I was at the Northern Ohio SCBWI conference in Cleveland, and I got several questions about simultaneous submissions (sometimes called a duplicate submission or a multiple submission). Just as I was thinking of crafting a post about it to remind writers that it’s not only okay but recommended to query multiple agents at a time, I found the following excellent post from Chuck Sambuchino on Writer Unboxed. There must be something in the air!
Defining Simultaneous Submissions
When you want to send a duplicate submission, meaning the same submission to more than one literary agent at a time, that means you’re sending simultaneous submissions or multiple submissions. (This does not mean querying multiple projects at a time.)
Chuck’s points are all valid. He encourages writers to submit to batches of 6-8 agents at a time. I would even say 10-12 is a good number. If you get no requests at all, there’s something wrong with your query or your writing sample. If you get no good feedback or full requests after sending out writing samples or partials, your work isn’t quite there yet. Critique helps here, so will your writing partners. The one thing I’d add to this post is that exclusive submissions do have a place … but only in one or two instances.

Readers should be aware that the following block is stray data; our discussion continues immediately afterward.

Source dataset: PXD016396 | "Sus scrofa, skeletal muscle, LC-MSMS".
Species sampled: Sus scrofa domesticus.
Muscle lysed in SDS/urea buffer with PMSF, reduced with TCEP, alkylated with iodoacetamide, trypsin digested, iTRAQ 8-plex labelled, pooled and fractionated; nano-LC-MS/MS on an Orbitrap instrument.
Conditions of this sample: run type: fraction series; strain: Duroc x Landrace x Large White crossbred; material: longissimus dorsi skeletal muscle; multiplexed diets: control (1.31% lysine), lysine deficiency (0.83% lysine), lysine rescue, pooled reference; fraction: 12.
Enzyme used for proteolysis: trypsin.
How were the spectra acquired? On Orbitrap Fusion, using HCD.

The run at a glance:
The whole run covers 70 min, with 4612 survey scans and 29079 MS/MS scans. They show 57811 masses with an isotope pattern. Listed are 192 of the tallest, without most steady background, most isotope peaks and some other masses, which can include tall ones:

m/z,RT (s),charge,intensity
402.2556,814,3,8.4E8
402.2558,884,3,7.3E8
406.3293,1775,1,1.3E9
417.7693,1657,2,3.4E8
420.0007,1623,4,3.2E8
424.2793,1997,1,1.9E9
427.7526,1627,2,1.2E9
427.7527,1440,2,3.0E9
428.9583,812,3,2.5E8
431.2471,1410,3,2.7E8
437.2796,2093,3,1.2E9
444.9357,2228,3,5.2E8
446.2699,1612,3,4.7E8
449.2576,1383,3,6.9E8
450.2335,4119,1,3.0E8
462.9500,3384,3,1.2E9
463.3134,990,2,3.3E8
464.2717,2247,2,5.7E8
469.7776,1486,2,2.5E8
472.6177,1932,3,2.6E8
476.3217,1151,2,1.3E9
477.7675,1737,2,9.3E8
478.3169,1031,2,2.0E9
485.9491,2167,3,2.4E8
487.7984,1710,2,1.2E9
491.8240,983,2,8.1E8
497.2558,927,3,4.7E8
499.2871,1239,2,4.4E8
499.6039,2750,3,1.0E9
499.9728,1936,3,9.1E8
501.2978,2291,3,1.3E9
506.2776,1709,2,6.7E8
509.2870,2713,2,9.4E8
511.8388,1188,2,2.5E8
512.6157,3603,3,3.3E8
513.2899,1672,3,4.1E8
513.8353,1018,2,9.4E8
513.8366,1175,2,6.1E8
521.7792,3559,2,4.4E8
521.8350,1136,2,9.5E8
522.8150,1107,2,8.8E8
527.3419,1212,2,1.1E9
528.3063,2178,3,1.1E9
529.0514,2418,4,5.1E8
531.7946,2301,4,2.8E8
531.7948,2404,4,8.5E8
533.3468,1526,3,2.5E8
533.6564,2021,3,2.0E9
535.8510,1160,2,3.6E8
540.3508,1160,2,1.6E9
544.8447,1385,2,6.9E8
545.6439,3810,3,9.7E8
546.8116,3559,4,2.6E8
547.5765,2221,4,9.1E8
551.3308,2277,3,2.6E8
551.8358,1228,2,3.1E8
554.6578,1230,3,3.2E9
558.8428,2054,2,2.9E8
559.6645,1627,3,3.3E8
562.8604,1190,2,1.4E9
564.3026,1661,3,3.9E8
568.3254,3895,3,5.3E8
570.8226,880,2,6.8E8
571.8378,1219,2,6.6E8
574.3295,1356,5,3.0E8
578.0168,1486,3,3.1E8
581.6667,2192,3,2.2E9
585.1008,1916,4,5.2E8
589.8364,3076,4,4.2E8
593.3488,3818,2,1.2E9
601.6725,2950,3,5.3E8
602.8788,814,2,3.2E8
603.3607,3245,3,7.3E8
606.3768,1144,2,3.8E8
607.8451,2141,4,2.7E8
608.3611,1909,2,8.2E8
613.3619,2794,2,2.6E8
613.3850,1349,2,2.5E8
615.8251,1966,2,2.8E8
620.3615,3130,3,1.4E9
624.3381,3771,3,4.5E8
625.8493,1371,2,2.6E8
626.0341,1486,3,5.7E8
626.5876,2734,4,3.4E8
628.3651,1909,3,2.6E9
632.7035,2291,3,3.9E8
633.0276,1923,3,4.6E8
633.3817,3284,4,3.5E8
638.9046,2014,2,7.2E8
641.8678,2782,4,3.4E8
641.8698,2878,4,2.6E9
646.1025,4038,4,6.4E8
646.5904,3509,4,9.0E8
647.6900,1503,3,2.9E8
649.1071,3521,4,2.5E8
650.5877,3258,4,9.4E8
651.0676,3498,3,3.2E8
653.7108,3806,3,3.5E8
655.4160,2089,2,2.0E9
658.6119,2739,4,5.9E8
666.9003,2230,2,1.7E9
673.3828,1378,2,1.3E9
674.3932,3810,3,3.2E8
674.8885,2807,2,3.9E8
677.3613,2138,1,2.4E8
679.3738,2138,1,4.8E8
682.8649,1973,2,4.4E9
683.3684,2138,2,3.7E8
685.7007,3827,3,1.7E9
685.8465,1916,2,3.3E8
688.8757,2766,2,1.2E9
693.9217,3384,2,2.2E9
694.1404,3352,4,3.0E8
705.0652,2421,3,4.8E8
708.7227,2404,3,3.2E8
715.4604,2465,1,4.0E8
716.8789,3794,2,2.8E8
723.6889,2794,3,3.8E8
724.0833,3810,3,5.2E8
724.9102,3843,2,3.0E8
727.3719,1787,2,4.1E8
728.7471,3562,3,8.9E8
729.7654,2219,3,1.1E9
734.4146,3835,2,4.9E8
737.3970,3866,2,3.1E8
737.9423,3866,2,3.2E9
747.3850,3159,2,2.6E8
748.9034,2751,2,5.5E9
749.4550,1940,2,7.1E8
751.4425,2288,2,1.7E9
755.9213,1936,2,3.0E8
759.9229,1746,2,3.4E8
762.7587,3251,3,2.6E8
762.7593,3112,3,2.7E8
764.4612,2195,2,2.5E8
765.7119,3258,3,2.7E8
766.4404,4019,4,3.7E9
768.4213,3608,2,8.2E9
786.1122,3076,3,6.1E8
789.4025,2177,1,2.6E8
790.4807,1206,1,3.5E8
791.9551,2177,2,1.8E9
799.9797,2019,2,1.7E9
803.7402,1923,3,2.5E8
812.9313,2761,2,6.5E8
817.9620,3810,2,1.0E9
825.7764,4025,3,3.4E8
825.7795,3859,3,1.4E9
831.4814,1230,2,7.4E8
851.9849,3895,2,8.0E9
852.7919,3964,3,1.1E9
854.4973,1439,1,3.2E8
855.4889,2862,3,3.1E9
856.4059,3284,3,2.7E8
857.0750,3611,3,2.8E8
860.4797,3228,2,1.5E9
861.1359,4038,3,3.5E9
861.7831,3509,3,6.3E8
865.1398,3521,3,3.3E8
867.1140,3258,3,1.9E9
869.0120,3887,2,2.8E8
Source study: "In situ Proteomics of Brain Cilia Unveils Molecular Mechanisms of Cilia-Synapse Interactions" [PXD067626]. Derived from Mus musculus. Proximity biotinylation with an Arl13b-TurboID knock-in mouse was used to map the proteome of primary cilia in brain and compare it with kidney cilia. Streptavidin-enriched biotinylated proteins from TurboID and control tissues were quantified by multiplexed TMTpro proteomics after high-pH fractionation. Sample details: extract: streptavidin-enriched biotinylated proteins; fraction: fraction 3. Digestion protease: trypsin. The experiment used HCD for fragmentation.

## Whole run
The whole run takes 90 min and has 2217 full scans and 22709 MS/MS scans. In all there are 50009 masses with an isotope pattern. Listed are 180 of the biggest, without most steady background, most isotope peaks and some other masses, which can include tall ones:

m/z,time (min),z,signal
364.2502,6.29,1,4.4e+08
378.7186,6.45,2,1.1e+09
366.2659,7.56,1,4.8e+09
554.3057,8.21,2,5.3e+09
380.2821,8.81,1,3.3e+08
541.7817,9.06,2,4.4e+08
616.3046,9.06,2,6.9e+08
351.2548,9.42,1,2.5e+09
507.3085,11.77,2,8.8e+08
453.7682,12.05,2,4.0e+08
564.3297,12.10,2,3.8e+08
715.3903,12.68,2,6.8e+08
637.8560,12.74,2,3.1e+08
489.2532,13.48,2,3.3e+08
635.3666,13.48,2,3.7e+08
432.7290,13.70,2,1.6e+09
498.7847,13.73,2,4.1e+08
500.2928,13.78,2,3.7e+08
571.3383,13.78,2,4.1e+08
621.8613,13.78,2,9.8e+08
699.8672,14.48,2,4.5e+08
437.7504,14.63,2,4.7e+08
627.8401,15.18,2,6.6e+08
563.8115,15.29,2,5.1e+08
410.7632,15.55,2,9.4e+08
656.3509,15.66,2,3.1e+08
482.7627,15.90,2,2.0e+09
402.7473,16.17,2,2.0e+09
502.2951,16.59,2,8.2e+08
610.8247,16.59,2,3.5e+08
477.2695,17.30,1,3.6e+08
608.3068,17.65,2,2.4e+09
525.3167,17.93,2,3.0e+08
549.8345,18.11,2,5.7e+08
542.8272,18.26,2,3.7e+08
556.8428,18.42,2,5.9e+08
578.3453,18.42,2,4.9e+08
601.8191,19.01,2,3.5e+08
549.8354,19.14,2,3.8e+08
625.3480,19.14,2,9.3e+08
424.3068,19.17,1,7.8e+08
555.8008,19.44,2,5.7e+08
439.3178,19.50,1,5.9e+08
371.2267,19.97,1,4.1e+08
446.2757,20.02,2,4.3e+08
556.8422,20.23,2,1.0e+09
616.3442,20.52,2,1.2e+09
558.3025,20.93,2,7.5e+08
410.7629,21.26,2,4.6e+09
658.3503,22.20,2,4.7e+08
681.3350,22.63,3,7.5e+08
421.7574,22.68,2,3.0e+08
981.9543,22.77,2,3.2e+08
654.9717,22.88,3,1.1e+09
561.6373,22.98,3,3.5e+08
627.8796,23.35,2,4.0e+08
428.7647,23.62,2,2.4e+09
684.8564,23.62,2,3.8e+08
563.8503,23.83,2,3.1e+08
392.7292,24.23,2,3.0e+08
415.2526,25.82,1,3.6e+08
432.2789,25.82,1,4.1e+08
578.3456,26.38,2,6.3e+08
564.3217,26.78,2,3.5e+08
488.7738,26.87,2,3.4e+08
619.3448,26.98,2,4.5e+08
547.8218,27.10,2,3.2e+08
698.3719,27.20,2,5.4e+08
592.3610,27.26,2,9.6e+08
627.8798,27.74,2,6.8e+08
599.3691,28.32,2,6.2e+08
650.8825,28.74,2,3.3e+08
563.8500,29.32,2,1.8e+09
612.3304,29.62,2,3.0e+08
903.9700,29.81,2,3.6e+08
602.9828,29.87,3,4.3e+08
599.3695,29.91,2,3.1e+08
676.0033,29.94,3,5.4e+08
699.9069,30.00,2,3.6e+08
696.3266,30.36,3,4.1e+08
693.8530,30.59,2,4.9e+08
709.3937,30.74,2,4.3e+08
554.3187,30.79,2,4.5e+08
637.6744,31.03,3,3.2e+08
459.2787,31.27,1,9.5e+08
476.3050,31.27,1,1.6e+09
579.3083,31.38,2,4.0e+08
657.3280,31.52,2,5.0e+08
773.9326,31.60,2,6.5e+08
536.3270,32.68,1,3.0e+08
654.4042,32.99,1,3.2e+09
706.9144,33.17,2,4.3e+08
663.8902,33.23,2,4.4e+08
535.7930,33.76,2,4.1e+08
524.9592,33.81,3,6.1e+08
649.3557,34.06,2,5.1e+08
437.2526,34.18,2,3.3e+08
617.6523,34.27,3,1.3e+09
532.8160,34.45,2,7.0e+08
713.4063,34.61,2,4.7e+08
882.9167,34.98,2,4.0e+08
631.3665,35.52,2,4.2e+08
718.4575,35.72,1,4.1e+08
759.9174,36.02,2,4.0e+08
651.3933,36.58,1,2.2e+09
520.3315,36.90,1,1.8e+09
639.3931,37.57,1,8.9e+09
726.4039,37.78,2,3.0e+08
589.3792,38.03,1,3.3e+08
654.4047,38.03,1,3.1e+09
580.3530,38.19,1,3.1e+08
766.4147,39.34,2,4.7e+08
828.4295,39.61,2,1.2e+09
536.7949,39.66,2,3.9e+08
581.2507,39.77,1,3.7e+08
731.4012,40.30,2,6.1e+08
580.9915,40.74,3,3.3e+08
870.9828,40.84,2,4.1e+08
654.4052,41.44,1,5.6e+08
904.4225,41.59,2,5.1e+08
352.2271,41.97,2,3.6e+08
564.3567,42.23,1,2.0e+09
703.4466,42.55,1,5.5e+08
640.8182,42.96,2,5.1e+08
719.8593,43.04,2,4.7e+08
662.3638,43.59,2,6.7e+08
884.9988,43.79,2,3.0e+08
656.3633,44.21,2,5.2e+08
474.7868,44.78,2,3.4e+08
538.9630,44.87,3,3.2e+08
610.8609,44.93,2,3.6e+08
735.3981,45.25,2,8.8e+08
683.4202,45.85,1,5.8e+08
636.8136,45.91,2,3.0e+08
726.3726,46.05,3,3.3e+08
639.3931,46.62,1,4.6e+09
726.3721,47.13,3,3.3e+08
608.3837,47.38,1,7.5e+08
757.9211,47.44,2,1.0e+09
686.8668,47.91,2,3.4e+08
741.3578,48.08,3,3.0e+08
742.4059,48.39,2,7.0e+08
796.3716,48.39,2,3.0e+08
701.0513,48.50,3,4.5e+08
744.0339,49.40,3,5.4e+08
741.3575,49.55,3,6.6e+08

When a Duplicate Submission Isn’t Appropriate
One is if you’ve been working with an agent on a manuscript and they’ve given you several rounds of revision notes or if you’ve corresponded a lot. If an agent has invested serious time in you and your work and you feel it’s the right and professional thing to do, you can grant them an exclusive to consider the latest version of your manuscript. But do limit the exclusive — two weeks to a month is fair — so as not to leave it open-ended. The other scenario is if the agent requested the exclusive and you’ve agreed to grant it. You can’t fairly do simultaneous submissions in this case because you agreed to honor an agreement.
Agents like exclusives. They let us consider things on our own sweet time. But this is a competitive business. If you have a hot manuscript, it doesn’t behoove you to have just one person sitting on it. Honor agent relationships that you’ve already nurtured and exclusives you’ve already granted, but, beyond that, you can and should submit duplicate submission queries and writing samples to well-chosen batches of multiple agents. Simultaneous submissions are just a part of the game, and anything else could be unfair to you and waste your time.
Hire me as your query letter editor before you go out on submission and boost your chances with feedback from a former literary agent!